'Setting off from Sgurr nan Gillean we were incredibly excited. Tim set a blistering initial pace and fell back on his alpine experience to rig the first abseil extremely quickly. From then on we developed an efficient partnership, soloing and running between the more technical short sections or abseils.'
Snow cover on the scree helped the pair set a strong pace, with some sections going nearly as fast as in summer. When moving quickly they felt, if anything, a little over-equipped; but conversely at the slower technical sections their gear felt very minimal.
'At times [we] were overheating in just a single thin top layer' says Finlay, 'but as we got to Sgurr na Banachdich and the change of general ridge direction, it got a bit colder in the wind.'
Gear was stripped to the bare essentials:
- Salomon X-Alp Carbon GTX boots - at 500g each essentially a stiff running shoe with an outer gaiter. 'These take a crampon remarkably well' says Finlay.
- Two axes apiece to allow a maximum of soloing - one technical and one super light axe each
- For the multiple abseils a 38m length of 8mm, and a 26m length of 6mm cord
- Multiple slings and abseil tat, a small rack of nuts and four quickdraws for use on the Inn Pinn and TD Gap
- Just over 1 litre of water each and gels and jelly babies for fuel
Simul-climbing up the In Pinn, they reached the summit block at just 3 hours 15 minutes out from Gillean.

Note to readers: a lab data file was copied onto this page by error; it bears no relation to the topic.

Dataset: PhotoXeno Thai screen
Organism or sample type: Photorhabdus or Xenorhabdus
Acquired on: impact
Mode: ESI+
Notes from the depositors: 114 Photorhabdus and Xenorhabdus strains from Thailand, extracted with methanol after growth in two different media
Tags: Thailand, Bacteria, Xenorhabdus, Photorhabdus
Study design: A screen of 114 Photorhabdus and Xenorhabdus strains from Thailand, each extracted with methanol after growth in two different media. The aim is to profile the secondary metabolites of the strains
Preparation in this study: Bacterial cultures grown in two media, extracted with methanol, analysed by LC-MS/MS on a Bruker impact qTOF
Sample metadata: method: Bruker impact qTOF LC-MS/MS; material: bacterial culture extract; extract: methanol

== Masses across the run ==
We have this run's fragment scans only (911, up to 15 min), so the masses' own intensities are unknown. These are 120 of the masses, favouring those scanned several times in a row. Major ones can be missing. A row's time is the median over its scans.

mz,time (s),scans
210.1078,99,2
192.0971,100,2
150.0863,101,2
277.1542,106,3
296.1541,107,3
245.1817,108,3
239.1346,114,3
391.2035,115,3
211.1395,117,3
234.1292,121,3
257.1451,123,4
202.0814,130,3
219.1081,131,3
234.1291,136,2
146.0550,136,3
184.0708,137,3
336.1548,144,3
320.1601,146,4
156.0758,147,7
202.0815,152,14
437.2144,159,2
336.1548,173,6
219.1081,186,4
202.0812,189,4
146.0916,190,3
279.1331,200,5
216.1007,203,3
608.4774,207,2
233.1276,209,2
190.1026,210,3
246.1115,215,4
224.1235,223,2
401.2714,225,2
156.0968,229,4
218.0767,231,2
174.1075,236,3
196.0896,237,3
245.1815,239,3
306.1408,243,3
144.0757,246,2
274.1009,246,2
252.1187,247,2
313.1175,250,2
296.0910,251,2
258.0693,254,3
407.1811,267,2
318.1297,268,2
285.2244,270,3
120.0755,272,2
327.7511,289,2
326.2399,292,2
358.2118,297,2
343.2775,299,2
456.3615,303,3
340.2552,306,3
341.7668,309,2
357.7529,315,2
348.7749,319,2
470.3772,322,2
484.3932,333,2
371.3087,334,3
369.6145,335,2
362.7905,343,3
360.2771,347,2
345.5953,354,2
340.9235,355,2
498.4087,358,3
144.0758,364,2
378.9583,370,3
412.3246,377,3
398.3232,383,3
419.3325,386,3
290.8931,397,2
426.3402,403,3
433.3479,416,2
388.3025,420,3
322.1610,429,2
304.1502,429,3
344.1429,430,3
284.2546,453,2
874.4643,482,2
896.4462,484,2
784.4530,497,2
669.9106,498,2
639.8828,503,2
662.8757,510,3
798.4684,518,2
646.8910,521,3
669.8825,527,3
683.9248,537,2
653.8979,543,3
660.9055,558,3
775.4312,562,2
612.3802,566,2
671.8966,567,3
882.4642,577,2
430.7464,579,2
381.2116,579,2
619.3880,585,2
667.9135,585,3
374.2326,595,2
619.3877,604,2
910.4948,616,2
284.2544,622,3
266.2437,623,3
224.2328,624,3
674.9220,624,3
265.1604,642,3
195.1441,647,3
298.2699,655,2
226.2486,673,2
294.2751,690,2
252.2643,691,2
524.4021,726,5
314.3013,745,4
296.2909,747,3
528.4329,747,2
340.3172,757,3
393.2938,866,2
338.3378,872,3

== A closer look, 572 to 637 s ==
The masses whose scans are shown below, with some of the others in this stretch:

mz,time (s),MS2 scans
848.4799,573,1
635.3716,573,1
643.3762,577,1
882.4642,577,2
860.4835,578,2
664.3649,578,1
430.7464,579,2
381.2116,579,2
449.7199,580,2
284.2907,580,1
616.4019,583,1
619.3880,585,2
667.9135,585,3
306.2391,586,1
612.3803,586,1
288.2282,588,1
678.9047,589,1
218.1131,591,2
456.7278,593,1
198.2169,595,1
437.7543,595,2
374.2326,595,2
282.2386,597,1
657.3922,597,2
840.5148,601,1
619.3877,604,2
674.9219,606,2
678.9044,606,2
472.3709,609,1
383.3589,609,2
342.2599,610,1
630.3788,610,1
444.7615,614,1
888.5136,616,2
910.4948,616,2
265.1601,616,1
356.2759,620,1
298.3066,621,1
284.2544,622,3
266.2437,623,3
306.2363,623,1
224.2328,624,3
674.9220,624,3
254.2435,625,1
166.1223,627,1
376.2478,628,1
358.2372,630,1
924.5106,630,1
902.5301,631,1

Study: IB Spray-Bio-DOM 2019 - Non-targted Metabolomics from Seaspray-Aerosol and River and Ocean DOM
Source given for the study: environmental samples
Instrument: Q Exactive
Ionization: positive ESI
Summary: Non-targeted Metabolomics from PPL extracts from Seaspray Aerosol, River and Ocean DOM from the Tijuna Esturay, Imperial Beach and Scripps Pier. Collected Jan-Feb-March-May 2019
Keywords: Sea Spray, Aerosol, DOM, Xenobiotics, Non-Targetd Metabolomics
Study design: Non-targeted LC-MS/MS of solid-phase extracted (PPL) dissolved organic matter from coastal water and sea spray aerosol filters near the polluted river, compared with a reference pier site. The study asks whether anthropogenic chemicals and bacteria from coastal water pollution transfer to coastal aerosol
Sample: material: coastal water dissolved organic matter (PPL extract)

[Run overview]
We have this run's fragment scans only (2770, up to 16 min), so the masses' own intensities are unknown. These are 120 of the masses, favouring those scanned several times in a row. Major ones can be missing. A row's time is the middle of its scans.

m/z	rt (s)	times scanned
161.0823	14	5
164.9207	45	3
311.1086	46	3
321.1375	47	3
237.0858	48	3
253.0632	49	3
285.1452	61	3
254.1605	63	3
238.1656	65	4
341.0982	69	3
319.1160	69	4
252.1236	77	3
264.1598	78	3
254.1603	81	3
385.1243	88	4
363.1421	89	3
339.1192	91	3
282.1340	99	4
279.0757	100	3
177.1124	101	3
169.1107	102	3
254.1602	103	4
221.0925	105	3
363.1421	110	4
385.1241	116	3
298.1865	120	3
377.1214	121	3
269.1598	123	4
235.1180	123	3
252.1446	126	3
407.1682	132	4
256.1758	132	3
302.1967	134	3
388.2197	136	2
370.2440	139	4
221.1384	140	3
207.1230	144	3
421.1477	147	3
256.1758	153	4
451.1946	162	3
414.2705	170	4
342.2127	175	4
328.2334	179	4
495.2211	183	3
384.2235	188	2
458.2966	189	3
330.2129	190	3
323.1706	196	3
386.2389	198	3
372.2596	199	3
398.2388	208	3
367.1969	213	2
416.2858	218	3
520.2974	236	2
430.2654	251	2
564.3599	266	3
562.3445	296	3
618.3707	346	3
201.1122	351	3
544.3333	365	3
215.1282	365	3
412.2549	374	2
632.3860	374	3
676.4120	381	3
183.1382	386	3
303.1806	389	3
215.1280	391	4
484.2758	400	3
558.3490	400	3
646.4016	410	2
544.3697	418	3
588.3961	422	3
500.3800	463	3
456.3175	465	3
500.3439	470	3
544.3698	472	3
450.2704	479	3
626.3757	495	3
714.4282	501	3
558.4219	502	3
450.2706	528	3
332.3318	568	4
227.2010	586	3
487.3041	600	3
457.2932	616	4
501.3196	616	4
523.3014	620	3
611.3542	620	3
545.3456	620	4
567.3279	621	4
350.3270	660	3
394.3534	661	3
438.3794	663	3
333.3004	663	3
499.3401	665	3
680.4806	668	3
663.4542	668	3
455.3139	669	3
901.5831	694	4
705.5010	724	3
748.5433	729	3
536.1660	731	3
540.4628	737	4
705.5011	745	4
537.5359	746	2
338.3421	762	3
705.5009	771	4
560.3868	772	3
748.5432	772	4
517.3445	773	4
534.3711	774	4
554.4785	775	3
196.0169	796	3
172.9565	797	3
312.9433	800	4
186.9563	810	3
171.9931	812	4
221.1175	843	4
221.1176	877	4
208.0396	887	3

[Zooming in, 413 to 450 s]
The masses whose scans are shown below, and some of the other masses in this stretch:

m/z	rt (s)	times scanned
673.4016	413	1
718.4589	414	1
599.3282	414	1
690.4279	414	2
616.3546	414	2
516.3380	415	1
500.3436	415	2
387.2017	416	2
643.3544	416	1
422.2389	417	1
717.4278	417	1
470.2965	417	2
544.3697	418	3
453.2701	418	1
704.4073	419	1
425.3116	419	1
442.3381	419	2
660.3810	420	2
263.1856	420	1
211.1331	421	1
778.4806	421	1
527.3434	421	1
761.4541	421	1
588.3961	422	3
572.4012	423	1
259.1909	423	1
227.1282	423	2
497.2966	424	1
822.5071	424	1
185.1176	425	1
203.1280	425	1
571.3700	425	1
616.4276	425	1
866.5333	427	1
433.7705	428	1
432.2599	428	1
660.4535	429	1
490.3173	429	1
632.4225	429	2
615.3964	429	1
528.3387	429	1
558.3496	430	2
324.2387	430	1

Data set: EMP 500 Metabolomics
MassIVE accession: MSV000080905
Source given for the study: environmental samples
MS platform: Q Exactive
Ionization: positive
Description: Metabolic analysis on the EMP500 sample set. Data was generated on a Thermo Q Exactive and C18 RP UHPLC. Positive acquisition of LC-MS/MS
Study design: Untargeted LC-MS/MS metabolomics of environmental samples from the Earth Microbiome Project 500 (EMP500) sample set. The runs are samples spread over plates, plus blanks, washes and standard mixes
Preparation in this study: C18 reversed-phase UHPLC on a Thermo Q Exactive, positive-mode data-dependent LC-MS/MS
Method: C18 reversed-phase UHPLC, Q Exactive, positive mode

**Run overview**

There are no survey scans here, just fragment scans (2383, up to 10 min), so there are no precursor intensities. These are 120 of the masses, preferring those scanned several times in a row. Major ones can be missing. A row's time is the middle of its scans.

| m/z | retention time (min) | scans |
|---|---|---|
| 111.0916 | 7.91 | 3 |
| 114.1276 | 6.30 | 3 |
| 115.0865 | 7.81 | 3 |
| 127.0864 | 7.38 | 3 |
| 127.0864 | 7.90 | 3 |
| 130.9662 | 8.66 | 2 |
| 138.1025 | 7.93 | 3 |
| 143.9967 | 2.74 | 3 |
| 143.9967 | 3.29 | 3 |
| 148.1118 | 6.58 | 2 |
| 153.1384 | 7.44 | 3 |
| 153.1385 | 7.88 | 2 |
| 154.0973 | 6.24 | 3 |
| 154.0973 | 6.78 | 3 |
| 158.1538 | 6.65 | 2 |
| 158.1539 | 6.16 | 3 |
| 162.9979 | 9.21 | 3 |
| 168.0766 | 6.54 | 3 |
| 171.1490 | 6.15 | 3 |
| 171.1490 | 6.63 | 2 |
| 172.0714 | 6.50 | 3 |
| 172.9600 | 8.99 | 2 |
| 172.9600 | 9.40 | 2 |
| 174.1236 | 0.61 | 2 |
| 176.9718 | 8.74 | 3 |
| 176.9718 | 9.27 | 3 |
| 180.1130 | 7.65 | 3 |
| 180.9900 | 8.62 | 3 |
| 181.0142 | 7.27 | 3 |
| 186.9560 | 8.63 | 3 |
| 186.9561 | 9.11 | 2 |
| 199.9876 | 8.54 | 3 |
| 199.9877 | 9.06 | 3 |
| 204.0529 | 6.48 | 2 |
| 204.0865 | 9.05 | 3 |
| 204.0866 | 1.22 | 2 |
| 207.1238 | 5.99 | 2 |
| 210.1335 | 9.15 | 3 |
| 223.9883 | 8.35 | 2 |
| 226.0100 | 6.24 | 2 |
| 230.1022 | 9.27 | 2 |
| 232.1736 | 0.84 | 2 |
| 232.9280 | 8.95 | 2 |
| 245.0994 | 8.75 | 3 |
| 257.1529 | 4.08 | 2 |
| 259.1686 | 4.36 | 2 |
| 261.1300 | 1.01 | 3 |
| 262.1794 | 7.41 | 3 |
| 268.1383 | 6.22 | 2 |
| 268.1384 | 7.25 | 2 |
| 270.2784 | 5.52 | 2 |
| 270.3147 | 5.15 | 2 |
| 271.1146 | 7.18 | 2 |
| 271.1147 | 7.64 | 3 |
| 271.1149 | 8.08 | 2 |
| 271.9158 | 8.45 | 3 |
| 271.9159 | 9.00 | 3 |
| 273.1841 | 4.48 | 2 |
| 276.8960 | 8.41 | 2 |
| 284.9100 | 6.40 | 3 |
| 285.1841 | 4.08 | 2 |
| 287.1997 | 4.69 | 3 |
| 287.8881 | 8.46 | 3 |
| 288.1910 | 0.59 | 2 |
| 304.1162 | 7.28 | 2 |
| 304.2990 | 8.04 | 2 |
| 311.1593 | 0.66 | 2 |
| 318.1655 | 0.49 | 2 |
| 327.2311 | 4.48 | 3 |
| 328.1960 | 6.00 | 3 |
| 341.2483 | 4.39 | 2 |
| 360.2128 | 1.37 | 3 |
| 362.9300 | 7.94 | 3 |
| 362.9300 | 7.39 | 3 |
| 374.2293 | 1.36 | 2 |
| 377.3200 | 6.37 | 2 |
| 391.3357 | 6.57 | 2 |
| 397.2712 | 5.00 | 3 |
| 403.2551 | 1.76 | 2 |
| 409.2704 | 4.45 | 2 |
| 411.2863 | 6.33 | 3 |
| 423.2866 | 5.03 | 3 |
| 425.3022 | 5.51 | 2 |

'After a quick abseil and another gel we continued on, and warmed up. Abseiling Kings Chimney we should have used both ropes, but didn't and had a short awkward downclimb.'
Approaching the TD Gap, the last technical pitch of the route, Finlay felt apprehensive. Many parties avoid the gap via Coire a' Ghrunnda - especially in winter - but their purist ethic meant taking it head-on, quite a prospect for a lightly equipped team.
'After a brief pitiful attempt at some lassoing of the top of the gap from abseil, we descended and I set off on an anxious lead. To my delight, I found several positive hooks which I had no idea were there, despite knowing this short section well in summer. It's pretty steep with poor feet and my forearms were screaming, but at least it is short and fairly soon I was up and out. Me delighted, Tim seconded up and we continued on.'
'We... picked up the pace slightly and enjoyed a brilliant romp up Sgurr Dubh Mor. Racing down the snowy gully towards Caisteal a' Garbh-Choire was certainly easier than ascending it in summer, although we had to make a few minor route changes in these winter conditions. From Sgurr nan Eag we stayed close, pushing each other on, and finally reached Gars-bheinn and its eagle's eerie view in a pretty knackered state.'
'We took in the ridge and that favourite view across to a snow topped Bla Bheinn, before stumbling our way down the south west screes to the track and some water. A friendly family on holiday squeezed us into their car at Glen Brittle and dropped us back at Sligachan, for a much needed cup of tea.'
- When he's not smashing mountain running records or working as a GP in Lochaber, Finlay Wild turns his hand to painting. An exhibition of his technicolour mountain landscapes is curently being held at the John Muir Trust's Alan Reece Wild Space Gallery in Pitlochry. Kaleidoscope runs until April 9th. We had asked Finlay to tell us about his painting, but it seems he's been a bit busy recently.